FRANKFURT, Germany -- The Saturday shopping sprint is a time-honored German tradition: a frantic push through long lines for last-minute groceries as the clock ticks toward the mandatory 4 p.m. closing time.
But that tradition ends today, when a new law takes effect allowing stores to stay open four more hours -- until 8 p.m. -- as they do every other day except Sunday, when shops are closed altogether.
The battle for the extension, which met fierce resistance from unionized store workers and some shopkeepers, highlighted the difficulty of reforming Europe's largest economy, even as it teeters on the brink of recession.
Chancellor Gerhard Schroeder's government hopes the longer hours will pump more money into suffering retailers' tills in a country where the economy is in its third year of stagnation -- and shrank by 0.2 percent in the first three months of this year.
"I hope that as many businesses as possible will use the new chance, and I hope that consumers will now be able to fulfill their wishes without time pressure," economics and labor minister Wolfgang Clement said Friday. "That would be a boost for the economy, it will revitalize our downtowns and so help other businesses."
However, stores are not likely to open Sunday anytime soon: The German constitution calls the day one for "spiritual elevation."
Alfred and Tamara Steinbrecher, strolling past the shops on Frankfurt's Schillerstrasse, said the change was overdue.
"The longer, the better, as in England or America," said Alfred Steinbrecher, a retired businessman pulling a shopping cart.
"You simply can't get it all done on Saturday," said Tamara Steinbrecher, a doctor. "You spend one whole hour just standing in line."
Shopping time used to be even shorter -- as late as 1996, the law mandated a 2 p.m. close on Saturday and 6:30 p.m. during the week. Germany's powerful labor unions have fought against the latest change, mobilizing some 20,000 people for a March protest in Berlin.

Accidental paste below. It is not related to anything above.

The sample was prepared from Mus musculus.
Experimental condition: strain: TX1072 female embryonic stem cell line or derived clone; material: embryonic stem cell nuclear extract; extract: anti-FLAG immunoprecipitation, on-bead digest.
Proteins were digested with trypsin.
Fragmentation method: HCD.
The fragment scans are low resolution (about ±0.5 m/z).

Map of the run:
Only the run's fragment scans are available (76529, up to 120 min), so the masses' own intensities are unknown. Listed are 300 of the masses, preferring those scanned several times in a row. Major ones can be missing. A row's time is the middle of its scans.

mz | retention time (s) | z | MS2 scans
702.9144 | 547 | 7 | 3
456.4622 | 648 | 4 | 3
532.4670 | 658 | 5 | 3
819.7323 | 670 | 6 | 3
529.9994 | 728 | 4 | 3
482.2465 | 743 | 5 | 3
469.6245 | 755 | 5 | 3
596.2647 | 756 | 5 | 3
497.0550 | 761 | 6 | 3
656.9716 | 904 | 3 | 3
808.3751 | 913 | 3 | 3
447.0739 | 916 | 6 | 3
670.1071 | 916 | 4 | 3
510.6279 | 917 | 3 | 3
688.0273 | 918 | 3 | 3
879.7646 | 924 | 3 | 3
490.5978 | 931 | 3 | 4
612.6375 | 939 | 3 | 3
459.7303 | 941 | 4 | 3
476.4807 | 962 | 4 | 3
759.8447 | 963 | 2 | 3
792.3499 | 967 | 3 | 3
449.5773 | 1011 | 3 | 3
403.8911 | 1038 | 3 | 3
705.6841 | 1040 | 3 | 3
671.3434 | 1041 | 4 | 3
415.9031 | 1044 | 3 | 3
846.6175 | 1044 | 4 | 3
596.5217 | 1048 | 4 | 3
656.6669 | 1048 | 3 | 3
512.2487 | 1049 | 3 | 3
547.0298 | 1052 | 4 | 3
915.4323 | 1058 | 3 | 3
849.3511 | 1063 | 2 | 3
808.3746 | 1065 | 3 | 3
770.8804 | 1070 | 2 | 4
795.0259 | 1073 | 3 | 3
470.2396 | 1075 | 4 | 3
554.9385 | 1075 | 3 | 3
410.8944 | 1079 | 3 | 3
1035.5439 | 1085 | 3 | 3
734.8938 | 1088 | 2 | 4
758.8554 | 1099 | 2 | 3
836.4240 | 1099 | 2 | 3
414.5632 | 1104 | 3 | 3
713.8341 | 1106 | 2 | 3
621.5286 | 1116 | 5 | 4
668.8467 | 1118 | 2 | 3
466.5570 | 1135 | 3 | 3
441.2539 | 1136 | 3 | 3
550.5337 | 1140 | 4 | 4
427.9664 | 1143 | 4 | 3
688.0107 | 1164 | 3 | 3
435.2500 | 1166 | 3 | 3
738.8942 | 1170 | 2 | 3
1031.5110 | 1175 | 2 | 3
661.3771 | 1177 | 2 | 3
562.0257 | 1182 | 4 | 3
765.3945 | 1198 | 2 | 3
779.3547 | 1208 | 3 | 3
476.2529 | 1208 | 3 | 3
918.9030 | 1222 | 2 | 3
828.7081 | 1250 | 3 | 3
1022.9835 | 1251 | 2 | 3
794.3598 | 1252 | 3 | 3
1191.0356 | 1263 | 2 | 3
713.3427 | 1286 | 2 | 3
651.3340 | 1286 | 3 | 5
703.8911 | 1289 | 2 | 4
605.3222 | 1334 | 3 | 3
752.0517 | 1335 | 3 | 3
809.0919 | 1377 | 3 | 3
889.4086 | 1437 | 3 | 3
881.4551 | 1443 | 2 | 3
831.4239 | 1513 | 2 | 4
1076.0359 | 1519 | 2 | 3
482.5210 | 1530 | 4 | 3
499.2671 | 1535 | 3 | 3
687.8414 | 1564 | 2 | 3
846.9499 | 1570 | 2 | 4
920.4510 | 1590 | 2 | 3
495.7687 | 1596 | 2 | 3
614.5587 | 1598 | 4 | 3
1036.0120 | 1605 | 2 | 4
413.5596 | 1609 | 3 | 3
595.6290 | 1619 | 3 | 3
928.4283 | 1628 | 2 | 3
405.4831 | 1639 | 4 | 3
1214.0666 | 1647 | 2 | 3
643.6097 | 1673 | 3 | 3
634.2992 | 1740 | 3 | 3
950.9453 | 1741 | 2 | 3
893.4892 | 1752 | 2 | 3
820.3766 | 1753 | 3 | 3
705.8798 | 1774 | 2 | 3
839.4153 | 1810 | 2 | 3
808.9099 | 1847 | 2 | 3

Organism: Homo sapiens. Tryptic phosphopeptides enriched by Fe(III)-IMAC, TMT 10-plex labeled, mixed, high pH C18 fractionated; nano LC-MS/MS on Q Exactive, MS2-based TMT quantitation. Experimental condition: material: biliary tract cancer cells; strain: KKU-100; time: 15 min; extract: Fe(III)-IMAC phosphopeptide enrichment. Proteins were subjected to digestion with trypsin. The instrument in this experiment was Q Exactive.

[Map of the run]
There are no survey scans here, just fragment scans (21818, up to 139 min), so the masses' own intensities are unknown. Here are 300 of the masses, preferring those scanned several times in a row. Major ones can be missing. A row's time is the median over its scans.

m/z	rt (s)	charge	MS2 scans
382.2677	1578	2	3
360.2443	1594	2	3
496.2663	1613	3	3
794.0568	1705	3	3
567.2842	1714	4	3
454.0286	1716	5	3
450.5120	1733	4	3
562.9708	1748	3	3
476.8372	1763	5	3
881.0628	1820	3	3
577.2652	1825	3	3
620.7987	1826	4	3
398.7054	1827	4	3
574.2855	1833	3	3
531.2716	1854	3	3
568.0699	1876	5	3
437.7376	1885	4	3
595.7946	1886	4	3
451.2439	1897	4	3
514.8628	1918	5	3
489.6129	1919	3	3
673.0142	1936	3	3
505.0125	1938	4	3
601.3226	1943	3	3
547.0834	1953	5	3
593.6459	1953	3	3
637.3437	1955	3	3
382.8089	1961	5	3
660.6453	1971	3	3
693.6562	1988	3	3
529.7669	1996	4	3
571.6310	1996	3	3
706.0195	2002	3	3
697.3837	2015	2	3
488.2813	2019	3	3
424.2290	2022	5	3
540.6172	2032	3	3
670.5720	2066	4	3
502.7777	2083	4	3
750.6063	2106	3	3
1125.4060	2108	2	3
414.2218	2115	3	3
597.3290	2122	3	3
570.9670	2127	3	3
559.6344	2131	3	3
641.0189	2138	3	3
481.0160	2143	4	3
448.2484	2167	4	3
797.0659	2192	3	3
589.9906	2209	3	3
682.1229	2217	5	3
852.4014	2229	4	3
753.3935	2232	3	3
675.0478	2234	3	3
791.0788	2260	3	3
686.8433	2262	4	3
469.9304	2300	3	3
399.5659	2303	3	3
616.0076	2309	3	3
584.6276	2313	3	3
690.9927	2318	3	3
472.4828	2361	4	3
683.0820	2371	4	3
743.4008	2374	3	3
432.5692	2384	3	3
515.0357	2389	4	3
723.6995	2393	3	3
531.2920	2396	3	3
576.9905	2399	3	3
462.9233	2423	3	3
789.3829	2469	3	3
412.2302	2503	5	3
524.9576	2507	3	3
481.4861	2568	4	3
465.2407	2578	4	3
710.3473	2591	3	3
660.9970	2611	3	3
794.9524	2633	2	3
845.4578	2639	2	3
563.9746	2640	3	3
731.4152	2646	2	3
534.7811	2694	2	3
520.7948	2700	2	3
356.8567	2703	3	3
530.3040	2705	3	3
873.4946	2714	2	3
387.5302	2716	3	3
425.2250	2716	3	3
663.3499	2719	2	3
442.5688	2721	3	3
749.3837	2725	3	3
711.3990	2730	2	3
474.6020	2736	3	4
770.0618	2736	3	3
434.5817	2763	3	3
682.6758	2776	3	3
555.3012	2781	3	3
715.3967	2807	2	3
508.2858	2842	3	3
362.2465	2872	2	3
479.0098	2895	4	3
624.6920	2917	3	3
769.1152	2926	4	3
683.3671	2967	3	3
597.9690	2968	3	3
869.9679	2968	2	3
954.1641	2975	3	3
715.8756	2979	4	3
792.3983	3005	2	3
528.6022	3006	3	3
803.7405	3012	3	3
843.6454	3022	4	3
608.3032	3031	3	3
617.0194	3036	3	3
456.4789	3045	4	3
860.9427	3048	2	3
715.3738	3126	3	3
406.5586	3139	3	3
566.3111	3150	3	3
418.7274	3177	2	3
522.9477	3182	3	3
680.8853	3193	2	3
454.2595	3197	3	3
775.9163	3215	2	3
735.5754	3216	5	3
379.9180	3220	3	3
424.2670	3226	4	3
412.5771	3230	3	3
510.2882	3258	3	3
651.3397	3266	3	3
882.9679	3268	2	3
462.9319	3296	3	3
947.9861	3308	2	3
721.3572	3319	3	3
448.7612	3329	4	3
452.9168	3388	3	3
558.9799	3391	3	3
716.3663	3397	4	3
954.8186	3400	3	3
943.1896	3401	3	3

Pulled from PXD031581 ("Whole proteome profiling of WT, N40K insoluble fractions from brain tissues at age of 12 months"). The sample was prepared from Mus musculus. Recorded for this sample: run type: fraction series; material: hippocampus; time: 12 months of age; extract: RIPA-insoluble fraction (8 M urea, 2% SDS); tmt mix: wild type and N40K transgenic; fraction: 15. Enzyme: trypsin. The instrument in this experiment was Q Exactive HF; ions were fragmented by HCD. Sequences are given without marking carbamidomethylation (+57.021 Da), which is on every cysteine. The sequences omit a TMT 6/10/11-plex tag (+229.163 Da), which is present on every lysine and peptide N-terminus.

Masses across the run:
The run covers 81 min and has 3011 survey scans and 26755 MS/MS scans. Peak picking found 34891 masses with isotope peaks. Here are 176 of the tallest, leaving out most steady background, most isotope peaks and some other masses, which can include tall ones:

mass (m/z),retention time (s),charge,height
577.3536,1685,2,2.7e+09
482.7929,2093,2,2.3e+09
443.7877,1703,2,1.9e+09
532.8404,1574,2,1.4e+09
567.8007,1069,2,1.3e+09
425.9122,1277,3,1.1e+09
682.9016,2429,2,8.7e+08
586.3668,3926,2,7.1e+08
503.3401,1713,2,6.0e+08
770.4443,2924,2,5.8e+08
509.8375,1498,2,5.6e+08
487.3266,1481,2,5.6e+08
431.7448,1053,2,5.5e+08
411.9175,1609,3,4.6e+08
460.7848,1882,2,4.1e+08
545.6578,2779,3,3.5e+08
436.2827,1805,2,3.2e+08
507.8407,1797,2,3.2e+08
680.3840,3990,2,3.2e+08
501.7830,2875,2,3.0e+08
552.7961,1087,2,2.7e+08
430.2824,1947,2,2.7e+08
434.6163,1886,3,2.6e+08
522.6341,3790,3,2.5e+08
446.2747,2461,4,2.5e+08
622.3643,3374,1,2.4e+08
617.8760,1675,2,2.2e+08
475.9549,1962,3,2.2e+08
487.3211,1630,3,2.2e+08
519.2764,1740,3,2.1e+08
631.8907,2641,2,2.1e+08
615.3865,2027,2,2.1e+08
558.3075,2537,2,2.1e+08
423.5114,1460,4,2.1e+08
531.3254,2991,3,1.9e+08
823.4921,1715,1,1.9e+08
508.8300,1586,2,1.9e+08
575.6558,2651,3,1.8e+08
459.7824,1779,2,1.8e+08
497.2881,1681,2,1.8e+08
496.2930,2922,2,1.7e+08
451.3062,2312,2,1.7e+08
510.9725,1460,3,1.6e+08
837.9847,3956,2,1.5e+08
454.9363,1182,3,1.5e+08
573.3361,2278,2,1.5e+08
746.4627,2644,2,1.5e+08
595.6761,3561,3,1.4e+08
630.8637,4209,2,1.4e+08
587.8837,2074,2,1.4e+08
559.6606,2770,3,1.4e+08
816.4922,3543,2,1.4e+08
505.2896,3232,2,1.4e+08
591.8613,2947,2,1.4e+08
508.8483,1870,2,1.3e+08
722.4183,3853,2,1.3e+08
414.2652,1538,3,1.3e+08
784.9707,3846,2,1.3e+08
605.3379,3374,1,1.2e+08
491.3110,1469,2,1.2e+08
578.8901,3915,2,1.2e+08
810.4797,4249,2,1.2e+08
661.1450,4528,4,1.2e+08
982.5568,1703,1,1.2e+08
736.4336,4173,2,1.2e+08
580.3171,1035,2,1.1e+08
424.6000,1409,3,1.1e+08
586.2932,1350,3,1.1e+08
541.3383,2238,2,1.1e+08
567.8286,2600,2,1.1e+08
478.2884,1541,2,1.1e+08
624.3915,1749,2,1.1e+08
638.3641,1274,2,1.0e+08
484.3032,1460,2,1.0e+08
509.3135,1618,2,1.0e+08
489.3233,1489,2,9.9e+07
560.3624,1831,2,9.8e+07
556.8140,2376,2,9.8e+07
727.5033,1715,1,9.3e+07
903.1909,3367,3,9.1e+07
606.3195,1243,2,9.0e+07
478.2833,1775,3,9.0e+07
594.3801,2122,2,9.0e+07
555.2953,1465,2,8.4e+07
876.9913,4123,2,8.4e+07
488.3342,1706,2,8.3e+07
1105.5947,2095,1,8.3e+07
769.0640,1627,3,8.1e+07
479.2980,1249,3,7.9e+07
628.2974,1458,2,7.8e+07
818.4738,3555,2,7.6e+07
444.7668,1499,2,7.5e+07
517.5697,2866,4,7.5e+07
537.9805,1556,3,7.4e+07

That opposition is reflected in the employee councils, which under German law must agree to new hours.
But the collective bargaining agreement does not specify how much workers should get for four additional hours, so stores must cut individual deals.
Berlin's giant KaDeWe department store, for instance, has been able to persuade its workers to agree to work only until 6 p.m and is taking the issue to arbitration.
"We hope to be open until 8 p.m. by Christmas time," spokeswoman Dagmar Flade said.
Furniture chain Ikea, on the other hand, was able to get employees at its 30 stores in Germany to work until 8 p.m. The firm already pays workers a 20 percent hourly wage premium on Saturdays, and they will get the same deal for the extra hours.
The German Retail Federation said it found in a survey that only 42 percent of its members intend to stay open past 4 p.m.
Many among Germany's legions of small, family-owned stores still keep to the old 2 p.m. Saturday close -- and do not plan to change.
"I would have to hire more people and pay more in costs -- it wouldn't pay," said Hans-Joachim Knapp, who runs the flower shop his father founded in 1956 on a quiet Frankfurt side street.
The problem isn't the hours -- it's the economy, he said: "People are holding back, they have less money."